Few people working in public radio today have field tested as many recorders as Towne. His gear reviews for Transom have become must-reads for new radio and podcast producers trying to decide which equipment to buy. His write-ups include audio samples of test recordings that he makes with multiple microphones.
Towne started using his father’s Marantz PMD430 cassette recorder when he was still in high school. The PMD430 recorded in stereo, and he used it to record musical performances and interviews. Looking back, Towne said he liked that the recorder had three heads, which enabled him to monitor the actual recording on the tape. But he wasn’t keen on its mic jacks, which required cables with ¼-inch phone plugs.
When Towne joined Echoes in 1989, digital audio tape recorders were the new technology. DATs were smaller cassettes that provided superior quality to their analog cousins, but they had other drawbacks. Every once in a while the recorder wouldn’t capture audio — even though the volume unit meters were registering, the counter was rolling and the spindles of the tape were turning, Towne recalled.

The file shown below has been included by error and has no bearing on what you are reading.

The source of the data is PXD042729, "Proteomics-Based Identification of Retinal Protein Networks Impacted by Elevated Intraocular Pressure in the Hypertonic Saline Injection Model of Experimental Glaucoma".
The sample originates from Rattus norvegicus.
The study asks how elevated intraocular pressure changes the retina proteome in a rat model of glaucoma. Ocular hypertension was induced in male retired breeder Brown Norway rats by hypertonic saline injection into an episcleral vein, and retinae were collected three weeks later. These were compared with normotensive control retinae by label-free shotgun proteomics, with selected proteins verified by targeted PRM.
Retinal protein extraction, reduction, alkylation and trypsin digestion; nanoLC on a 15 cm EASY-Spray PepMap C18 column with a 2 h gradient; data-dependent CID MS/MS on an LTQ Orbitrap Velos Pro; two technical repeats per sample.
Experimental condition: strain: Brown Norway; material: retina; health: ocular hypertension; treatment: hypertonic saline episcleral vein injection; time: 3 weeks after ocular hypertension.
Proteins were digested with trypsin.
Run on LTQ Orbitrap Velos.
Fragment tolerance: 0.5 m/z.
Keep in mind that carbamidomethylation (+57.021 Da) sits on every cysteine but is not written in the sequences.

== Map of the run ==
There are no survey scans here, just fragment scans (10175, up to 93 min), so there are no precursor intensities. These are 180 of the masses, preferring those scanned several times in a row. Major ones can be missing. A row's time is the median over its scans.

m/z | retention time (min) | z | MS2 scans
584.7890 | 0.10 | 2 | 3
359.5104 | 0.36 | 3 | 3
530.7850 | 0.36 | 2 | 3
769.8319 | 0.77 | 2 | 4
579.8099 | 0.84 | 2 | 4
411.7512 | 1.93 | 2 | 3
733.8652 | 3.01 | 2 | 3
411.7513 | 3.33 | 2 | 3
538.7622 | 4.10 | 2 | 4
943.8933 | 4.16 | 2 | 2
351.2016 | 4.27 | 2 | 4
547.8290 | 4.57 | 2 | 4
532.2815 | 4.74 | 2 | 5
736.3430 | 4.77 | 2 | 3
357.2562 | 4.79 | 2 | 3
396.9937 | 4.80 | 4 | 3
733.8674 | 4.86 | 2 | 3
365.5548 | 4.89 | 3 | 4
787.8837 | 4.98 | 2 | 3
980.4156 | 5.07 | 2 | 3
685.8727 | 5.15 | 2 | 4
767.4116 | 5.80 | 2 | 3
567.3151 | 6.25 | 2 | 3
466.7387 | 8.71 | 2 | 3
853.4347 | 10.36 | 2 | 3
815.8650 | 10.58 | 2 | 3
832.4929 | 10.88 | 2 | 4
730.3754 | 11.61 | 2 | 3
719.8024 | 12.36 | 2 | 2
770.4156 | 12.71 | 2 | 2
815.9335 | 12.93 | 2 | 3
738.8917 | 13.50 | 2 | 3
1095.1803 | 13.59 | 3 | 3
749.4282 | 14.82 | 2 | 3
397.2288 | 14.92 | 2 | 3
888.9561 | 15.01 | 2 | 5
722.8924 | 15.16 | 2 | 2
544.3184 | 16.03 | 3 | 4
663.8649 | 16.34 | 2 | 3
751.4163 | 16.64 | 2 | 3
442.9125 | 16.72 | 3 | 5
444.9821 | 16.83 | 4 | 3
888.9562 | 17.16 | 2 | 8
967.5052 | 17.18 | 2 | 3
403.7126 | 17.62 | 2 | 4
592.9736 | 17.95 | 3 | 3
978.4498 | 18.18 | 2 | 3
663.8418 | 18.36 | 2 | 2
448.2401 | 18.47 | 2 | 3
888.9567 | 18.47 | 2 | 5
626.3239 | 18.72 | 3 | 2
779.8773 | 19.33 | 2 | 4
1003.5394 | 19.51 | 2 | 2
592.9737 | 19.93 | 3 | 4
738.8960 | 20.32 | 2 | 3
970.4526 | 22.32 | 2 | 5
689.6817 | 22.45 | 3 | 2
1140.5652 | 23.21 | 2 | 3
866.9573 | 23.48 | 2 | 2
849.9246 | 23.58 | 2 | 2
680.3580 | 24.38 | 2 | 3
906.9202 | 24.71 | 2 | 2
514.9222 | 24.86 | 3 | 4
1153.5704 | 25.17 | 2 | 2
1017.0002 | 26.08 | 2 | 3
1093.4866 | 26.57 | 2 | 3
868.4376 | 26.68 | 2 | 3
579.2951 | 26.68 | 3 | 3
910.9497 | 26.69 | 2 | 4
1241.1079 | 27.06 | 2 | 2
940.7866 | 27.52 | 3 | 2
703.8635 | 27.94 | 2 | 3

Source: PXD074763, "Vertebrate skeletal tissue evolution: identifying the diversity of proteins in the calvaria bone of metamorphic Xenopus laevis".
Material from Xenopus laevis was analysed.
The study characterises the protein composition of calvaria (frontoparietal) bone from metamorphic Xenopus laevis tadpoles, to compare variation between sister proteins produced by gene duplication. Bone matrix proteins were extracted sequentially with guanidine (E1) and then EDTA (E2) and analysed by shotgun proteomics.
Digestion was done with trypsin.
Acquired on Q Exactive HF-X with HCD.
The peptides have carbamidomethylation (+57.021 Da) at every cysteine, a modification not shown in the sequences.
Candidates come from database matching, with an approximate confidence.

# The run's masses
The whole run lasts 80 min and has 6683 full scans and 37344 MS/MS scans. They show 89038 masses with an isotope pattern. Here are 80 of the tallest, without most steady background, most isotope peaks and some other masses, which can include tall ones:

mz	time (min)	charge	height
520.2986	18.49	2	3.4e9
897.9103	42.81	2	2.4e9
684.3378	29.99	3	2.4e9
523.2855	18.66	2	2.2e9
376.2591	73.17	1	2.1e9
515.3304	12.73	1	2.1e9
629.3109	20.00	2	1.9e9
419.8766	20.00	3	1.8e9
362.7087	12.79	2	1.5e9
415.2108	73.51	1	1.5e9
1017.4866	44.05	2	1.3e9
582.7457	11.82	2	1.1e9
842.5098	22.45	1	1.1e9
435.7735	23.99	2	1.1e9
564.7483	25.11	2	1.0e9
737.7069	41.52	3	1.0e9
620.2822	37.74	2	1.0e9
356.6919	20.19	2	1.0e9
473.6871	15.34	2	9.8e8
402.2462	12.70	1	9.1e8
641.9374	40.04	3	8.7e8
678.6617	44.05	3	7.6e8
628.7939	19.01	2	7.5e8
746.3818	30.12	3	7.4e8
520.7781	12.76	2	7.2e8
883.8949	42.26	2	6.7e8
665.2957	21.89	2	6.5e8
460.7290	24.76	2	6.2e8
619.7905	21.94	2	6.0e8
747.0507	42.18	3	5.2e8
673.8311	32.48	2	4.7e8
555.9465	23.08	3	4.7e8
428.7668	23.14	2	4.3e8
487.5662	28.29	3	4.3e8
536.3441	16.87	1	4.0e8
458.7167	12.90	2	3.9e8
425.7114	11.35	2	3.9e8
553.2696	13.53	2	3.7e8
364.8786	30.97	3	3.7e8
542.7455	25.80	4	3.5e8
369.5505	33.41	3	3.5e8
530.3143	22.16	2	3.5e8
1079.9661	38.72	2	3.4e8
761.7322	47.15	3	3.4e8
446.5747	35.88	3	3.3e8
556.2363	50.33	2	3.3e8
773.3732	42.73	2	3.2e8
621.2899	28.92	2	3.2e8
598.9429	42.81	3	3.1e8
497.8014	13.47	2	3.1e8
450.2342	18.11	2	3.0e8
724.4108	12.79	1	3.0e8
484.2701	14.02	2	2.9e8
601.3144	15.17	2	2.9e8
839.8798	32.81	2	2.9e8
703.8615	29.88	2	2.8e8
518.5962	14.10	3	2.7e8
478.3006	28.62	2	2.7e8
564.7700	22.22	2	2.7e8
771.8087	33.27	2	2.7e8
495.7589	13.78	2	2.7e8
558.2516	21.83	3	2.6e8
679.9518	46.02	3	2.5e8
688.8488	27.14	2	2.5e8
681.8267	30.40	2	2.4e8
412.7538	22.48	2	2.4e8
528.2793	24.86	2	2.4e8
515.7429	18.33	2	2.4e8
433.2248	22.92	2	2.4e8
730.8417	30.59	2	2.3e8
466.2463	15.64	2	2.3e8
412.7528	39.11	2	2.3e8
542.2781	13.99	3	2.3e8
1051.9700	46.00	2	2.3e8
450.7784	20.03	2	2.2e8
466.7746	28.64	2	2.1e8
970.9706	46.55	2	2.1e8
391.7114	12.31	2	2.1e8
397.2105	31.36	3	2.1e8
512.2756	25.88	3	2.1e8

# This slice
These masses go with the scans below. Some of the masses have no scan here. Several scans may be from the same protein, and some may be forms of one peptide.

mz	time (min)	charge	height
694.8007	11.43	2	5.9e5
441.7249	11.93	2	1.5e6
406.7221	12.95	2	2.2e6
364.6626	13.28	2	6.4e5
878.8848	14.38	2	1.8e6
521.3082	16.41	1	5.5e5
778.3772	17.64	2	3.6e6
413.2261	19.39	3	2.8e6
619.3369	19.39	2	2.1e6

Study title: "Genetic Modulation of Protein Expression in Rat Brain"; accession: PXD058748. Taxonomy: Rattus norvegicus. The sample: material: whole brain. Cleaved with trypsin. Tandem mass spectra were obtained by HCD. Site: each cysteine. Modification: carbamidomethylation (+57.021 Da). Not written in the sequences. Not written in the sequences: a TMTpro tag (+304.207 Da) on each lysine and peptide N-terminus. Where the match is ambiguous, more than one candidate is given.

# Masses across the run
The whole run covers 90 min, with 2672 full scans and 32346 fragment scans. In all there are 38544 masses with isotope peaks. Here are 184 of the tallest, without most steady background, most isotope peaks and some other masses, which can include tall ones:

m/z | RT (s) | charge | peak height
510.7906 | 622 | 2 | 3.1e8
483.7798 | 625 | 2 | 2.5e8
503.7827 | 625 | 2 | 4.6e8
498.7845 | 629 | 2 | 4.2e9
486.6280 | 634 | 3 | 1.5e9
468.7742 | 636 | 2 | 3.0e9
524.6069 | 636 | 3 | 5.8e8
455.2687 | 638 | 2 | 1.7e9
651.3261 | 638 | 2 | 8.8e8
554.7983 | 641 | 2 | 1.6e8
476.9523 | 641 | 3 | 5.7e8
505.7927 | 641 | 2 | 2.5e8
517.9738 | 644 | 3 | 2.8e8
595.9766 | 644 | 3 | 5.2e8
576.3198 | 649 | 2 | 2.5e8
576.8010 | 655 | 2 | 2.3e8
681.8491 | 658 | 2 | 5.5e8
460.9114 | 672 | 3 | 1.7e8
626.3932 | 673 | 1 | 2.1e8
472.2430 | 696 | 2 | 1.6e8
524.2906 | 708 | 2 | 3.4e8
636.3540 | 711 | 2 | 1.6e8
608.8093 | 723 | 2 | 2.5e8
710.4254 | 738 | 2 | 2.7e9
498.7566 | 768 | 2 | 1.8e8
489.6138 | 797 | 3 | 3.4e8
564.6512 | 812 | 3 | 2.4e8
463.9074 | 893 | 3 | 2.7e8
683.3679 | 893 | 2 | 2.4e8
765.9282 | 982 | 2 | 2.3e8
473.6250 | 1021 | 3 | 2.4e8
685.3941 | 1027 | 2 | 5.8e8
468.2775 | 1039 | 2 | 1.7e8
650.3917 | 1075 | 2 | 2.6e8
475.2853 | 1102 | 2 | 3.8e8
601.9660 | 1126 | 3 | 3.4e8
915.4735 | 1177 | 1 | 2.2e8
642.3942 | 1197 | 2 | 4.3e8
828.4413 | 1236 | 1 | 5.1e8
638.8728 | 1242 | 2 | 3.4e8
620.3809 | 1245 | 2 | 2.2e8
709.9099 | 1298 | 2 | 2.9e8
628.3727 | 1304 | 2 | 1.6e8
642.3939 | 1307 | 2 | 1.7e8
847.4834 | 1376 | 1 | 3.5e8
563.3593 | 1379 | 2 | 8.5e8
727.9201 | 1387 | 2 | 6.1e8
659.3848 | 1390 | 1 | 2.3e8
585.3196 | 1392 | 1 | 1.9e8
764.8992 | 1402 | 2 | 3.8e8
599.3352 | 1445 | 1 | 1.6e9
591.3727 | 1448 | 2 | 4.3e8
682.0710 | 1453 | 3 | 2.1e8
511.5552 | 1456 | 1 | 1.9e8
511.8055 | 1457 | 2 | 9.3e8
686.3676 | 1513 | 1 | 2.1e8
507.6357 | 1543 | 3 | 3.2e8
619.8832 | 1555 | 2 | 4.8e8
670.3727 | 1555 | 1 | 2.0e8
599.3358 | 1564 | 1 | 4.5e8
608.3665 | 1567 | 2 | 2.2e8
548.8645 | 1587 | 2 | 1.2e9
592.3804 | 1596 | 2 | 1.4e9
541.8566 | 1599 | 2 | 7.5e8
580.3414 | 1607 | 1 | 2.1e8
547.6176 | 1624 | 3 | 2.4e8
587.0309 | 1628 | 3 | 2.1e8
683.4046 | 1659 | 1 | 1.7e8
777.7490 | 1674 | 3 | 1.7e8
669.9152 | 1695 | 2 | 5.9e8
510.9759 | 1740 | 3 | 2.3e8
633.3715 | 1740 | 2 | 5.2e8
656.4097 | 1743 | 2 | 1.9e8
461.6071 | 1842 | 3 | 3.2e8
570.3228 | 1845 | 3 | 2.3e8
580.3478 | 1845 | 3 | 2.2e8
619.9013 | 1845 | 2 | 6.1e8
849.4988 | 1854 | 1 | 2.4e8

“It made me long for that [third] ‘confidence head’ on the Marantz!” he said.
Past vs. present
These days Allison’s toolkit includes a handheld Nagra SD the size of a pack of cigarettes. The recorder works with a series of interchangeable microphones that attach directly to the machine without cables. Nagra stopped making the unit in 2017. Allison estimates that he paid about $1,000 for it with the accessories.
Towne currently works with a Sound Devices MixPre 10 when he’s making multitrack recordings of live concerts. For interviews he uses either the Sound Devices MixPre 3 or a Tascam X8, which can record six or more tracks.
The handheld Tascam X8 is a great example of how the smaller digital recorders have become feature-packed and cutting-edge. In addition to a pair of built-in microphones, it has four XLR mic jacks and records 32-bit floating point audio.
“It is very convenient to be able to multitrack an interview with such a small device,” Towne said. “It’s great to have one small recorder that could be used for the typical one-mic handheld interview, or multi-mic interviews, or to easily grab some ambi [ambient sound] with the built-in mics … and 32-bit float recording is great for unpredictable situations!”
With a $400 price tag in 2023, the Tascam X8 makes audio recordings that are just as good, if not better than, the old reel-to-reel Nagras.
“There’s really very little difference between the practical audio quality of a Nagra and a good digital recorder,” observed Zanger. “The digital recorder might have a better signal-to-noise ratio.”
“Many people find the analog Nagras to be more ‘musical’ than digital recorders,” Zanger added. “On the other hand, modern digital recorders afford longer recording time. But they’re not as pretty as a Nagra!”